SWIP UK on York’s International Men’s Day Statement

UPDATE: York has now withdrawn the statement about International Men’s Day.

UPDATE 2: Their new statement says they’re dropping their participation entirely.  The new statement is somewhat unfortunate, especially because it gives no indication of what people had objected to, instead leaving the reader with the impression that we found paying attention to men’s mental health to be objectionable.  Withdrawing the event entirely is also unfortunate– as noted, there are indeed real issues worth attending to, that can be attended to in a way that does not minimise the issues facing women.  I very much hope, for example, that they will find another occasion for encourage men to avail themselves of mental health care.

The Society for Women in Philosophy UK has sent the following letter to York:

I am writing as Director the Society for Women in Philosophy UK, to express concern about the text you have published in advance of your planned International Men’s Day. We agree that there are many serious issues facing men, largely stemming from the narrow and oppressive gender roles to which all have been confined. For example, men who wish to take a career break for caregiving reasons are likely to face social and institutional barriers different from those that women face. We do not by any means object to a university attending to these issues: indeed we welcome it.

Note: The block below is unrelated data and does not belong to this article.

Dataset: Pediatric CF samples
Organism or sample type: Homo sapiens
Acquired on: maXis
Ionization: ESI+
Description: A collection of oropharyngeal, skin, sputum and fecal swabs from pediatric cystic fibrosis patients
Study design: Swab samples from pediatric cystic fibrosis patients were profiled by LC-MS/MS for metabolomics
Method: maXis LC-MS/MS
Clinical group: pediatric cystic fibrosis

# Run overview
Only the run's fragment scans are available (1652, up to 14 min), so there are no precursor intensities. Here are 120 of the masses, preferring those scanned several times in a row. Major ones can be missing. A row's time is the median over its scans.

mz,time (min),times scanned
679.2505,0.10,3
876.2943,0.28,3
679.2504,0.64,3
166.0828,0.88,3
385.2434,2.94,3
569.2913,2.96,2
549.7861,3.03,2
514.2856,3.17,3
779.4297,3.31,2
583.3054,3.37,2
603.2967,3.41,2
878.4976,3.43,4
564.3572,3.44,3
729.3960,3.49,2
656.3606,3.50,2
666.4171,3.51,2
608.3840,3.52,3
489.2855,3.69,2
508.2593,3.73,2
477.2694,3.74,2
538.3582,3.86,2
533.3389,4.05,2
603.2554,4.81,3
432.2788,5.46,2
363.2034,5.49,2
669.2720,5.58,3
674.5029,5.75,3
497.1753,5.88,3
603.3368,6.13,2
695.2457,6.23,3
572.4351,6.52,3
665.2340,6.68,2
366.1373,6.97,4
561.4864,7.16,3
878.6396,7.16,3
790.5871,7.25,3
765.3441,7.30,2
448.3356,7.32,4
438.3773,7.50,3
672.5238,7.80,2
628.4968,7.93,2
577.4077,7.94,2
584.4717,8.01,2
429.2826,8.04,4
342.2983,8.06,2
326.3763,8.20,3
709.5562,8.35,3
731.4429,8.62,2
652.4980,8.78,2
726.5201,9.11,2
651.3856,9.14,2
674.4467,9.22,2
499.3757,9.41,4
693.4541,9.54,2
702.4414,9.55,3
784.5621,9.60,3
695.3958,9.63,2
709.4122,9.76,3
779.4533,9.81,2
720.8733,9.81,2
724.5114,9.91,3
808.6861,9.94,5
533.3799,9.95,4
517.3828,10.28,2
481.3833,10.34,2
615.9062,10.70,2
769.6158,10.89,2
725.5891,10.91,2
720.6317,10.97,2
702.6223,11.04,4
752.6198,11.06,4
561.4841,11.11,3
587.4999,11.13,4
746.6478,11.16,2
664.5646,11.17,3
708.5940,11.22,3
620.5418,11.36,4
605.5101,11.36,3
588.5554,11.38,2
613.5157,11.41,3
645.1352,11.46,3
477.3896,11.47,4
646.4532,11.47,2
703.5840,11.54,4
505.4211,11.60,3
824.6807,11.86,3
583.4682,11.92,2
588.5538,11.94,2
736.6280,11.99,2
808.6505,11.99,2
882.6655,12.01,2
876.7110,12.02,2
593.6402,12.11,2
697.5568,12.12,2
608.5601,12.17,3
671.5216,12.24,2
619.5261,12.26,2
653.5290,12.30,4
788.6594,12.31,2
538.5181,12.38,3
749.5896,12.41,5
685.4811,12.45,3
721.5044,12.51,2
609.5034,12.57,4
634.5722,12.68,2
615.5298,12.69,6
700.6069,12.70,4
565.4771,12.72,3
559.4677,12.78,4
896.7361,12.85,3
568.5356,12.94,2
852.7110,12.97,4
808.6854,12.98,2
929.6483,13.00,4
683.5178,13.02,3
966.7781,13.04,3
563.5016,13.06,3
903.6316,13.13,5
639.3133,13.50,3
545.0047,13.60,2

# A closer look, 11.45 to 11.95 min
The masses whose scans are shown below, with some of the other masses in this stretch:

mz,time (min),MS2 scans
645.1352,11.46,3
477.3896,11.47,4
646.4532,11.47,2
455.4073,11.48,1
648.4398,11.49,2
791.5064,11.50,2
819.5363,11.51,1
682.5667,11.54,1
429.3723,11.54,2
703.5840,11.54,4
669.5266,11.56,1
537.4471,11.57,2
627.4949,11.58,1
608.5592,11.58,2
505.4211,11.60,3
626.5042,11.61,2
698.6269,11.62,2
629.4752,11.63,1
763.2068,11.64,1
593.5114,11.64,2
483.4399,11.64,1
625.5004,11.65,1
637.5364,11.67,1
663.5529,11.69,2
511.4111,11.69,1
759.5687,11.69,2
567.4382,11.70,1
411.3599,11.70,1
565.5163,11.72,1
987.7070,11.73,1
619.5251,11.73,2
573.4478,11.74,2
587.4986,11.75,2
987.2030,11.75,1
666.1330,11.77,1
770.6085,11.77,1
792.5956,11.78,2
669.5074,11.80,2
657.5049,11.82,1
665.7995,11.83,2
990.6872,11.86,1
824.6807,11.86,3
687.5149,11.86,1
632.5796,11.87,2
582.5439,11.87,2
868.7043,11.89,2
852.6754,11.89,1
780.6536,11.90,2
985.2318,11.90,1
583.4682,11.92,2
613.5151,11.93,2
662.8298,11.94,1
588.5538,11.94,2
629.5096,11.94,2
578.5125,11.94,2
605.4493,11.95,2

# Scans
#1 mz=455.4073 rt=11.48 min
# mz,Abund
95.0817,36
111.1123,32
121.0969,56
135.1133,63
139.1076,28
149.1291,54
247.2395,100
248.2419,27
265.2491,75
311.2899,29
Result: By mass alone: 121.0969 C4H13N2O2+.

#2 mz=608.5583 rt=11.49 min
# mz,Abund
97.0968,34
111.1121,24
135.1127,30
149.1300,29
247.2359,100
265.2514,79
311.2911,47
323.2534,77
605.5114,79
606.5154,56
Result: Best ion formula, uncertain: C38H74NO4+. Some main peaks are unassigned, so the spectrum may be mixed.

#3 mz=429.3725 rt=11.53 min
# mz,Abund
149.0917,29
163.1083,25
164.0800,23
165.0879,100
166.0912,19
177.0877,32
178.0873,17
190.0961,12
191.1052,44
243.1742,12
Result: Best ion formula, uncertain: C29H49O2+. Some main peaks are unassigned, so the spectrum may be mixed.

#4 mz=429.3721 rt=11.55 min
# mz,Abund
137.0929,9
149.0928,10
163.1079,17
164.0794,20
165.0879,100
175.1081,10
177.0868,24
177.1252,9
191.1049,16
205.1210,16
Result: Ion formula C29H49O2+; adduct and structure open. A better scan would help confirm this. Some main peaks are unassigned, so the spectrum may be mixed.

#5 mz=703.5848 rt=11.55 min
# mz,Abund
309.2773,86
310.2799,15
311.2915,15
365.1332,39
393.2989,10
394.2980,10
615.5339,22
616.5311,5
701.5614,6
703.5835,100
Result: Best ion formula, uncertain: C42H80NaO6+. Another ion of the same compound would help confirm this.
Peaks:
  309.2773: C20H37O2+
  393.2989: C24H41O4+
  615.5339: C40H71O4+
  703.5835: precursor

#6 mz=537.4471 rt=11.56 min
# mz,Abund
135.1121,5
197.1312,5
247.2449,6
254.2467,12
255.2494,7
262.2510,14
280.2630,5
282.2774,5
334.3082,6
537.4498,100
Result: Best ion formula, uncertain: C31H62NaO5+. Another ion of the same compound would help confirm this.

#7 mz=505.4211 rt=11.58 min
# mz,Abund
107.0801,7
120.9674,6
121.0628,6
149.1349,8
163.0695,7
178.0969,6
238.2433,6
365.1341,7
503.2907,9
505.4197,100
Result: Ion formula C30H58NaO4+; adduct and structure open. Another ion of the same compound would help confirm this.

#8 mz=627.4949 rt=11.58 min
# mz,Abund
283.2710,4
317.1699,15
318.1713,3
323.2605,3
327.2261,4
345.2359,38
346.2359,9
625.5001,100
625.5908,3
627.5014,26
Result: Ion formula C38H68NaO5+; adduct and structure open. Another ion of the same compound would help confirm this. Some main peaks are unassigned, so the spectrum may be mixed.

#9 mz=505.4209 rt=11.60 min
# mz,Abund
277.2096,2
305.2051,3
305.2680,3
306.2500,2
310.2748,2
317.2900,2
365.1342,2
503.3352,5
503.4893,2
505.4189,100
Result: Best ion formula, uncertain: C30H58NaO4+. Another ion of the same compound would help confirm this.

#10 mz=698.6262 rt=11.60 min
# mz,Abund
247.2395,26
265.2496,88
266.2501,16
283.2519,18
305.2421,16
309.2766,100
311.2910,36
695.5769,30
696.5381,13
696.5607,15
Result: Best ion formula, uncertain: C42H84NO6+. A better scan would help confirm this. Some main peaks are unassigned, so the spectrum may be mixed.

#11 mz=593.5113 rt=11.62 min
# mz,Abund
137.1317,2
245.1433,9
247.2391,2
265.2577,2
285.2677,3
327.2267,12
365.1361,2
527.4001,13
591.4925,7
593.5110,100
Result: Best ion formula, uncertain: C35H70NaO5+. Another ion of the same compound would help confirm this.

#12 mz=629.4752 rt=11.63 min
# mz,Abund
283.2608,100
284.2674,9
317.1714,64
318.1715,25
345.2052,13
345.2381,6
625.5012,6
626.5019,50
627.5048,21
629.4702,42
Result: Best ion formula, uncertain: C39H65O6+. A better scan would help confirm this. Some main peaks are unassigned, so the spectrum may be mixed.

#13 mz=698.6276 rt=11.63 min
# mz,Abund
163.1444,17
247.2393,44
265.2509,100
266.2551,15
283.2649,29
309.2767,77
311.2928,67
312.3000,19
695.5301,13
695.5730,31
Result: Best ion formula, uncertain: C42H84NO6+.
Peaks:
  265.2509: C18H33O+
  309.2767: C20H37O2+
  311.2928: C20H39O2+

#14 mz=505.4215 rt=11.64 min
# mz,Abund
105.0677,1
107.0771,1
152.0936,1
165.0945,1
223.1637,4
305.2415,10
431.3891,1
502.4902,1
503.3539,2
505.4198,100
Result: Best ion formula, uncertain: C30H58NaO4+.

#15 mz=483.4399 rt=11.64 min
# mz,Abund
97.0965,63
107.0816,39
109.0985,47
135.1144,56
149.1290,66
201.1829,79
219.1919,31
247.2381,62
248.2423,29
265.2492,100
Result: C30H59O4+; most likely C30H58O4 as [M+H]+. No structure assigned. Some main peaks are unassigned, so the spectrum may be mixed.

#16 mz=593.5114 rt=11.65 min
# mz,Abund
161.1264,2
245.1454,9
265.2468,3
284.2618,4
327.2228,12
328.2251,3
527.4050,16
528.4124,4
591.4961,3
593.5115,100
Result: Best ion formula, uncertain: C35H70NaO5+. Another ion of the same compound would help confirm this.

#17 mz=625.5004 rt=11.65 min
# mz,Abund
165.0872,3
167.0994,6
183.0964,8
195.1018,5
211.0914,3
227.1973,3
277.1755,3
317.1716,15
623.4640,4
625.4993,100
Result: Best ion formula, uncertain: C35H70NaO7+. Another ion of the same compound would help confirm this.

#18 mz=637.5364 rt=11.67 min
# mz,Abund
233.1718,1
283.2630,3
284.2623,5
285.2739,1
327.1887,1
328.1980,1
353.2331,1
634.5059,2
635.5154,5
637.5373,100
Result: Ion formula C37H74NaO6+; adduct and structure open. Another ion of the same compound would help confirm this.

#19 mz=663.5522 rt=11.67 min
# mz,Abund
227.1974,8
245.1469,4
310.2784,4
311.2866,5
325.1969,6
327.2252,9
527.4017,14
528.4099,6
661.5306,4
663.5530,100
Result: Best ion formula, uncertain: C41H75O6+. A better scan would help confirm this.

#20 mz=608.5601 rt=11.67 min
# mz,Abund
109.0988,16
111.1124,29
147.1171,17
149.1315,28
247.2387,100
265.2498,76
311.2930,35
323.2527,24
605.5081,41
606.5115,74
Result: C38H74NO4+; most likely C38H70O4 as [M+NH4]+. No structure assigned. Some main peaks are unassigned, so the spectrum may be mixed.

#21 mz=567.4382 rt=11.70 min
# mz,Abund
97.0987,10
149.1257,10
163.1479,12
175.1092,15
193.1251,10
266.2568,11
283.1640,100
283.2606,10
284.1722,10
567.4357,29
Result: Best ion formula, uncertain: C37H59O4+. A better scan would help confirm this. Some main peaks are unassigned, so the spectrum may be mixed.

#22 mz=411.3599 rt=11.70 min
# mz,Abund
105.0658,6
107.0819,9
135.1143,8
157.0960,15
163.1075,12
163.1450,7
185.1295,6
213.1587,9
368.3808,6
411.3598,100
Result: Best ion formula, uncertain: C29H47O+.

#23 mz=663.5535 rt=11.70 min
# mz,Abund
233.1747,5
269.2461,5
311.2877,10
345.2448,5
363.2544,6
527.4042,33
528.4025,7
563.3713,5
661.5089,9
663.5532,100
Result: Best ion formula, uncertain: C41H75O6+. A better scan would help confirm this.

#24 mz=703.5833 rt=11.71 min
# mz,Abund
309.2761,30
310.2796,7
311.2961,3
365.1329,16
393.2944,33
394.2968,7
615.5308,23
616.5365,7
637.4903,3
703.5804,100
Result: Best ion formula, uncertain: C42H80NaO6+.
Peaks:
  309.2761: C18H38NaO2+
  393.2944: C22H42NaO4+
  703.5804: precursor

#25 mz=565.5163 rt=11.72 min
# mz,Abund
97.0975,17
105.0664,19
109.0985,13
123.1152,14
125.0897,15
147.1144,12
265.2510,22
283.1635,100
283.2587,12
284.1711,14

Our worries stem from the statement issued by spokespeople for your Equality and Diversity Committee. This includes a quite sweeping, unreferenced claim: “In academic staff appointments, the data suggests that female candidates have a higher chance of being appointed than men.” (http://www.york.ac.uk/news-and-events/news/2015/events/mensday-gender-equality/) We don’t know what data is being referred to here. While there is one study that has been seen by some as supporting this conclusion, it is very controversial and there are many more studies that support the opposite conclusion. (For one critical discussion of the study see here.) To endorse this so blithely is highly irresponsible in the face of the continuing under-representation of women in many fields of academia. The under-representation of women is one that most universities in the UK have come to see as a serious and worrying one. Improving hiring processes to increase the abysmal percentages of women in fields like engineering or philosophy has been widely accepted as an important goal. It is disturbing to learn that York has– flying in the face of this widespread consensus– instead gives the impression of having decided that men are the ones disadvantaged in academic hiring.

We recognise that you include a brief statement at the end noting that women will remain the key focus of your efforts. But this is deeply at odds with your sweeping dismissal of concerns about bias against women in academic hiring.

Messages like yours do immense damage to the hard-fought gains that we have only begun to make through initiatives like Athena SWAN or the BPA/SWIP Guidelines in Philosophy.

We very much hope that you will reconsider and make a more careful and less counterproductive statement. Men do face real issues that deserve attention. But dismissing the issues facing women is no way to go about addressing those that face men.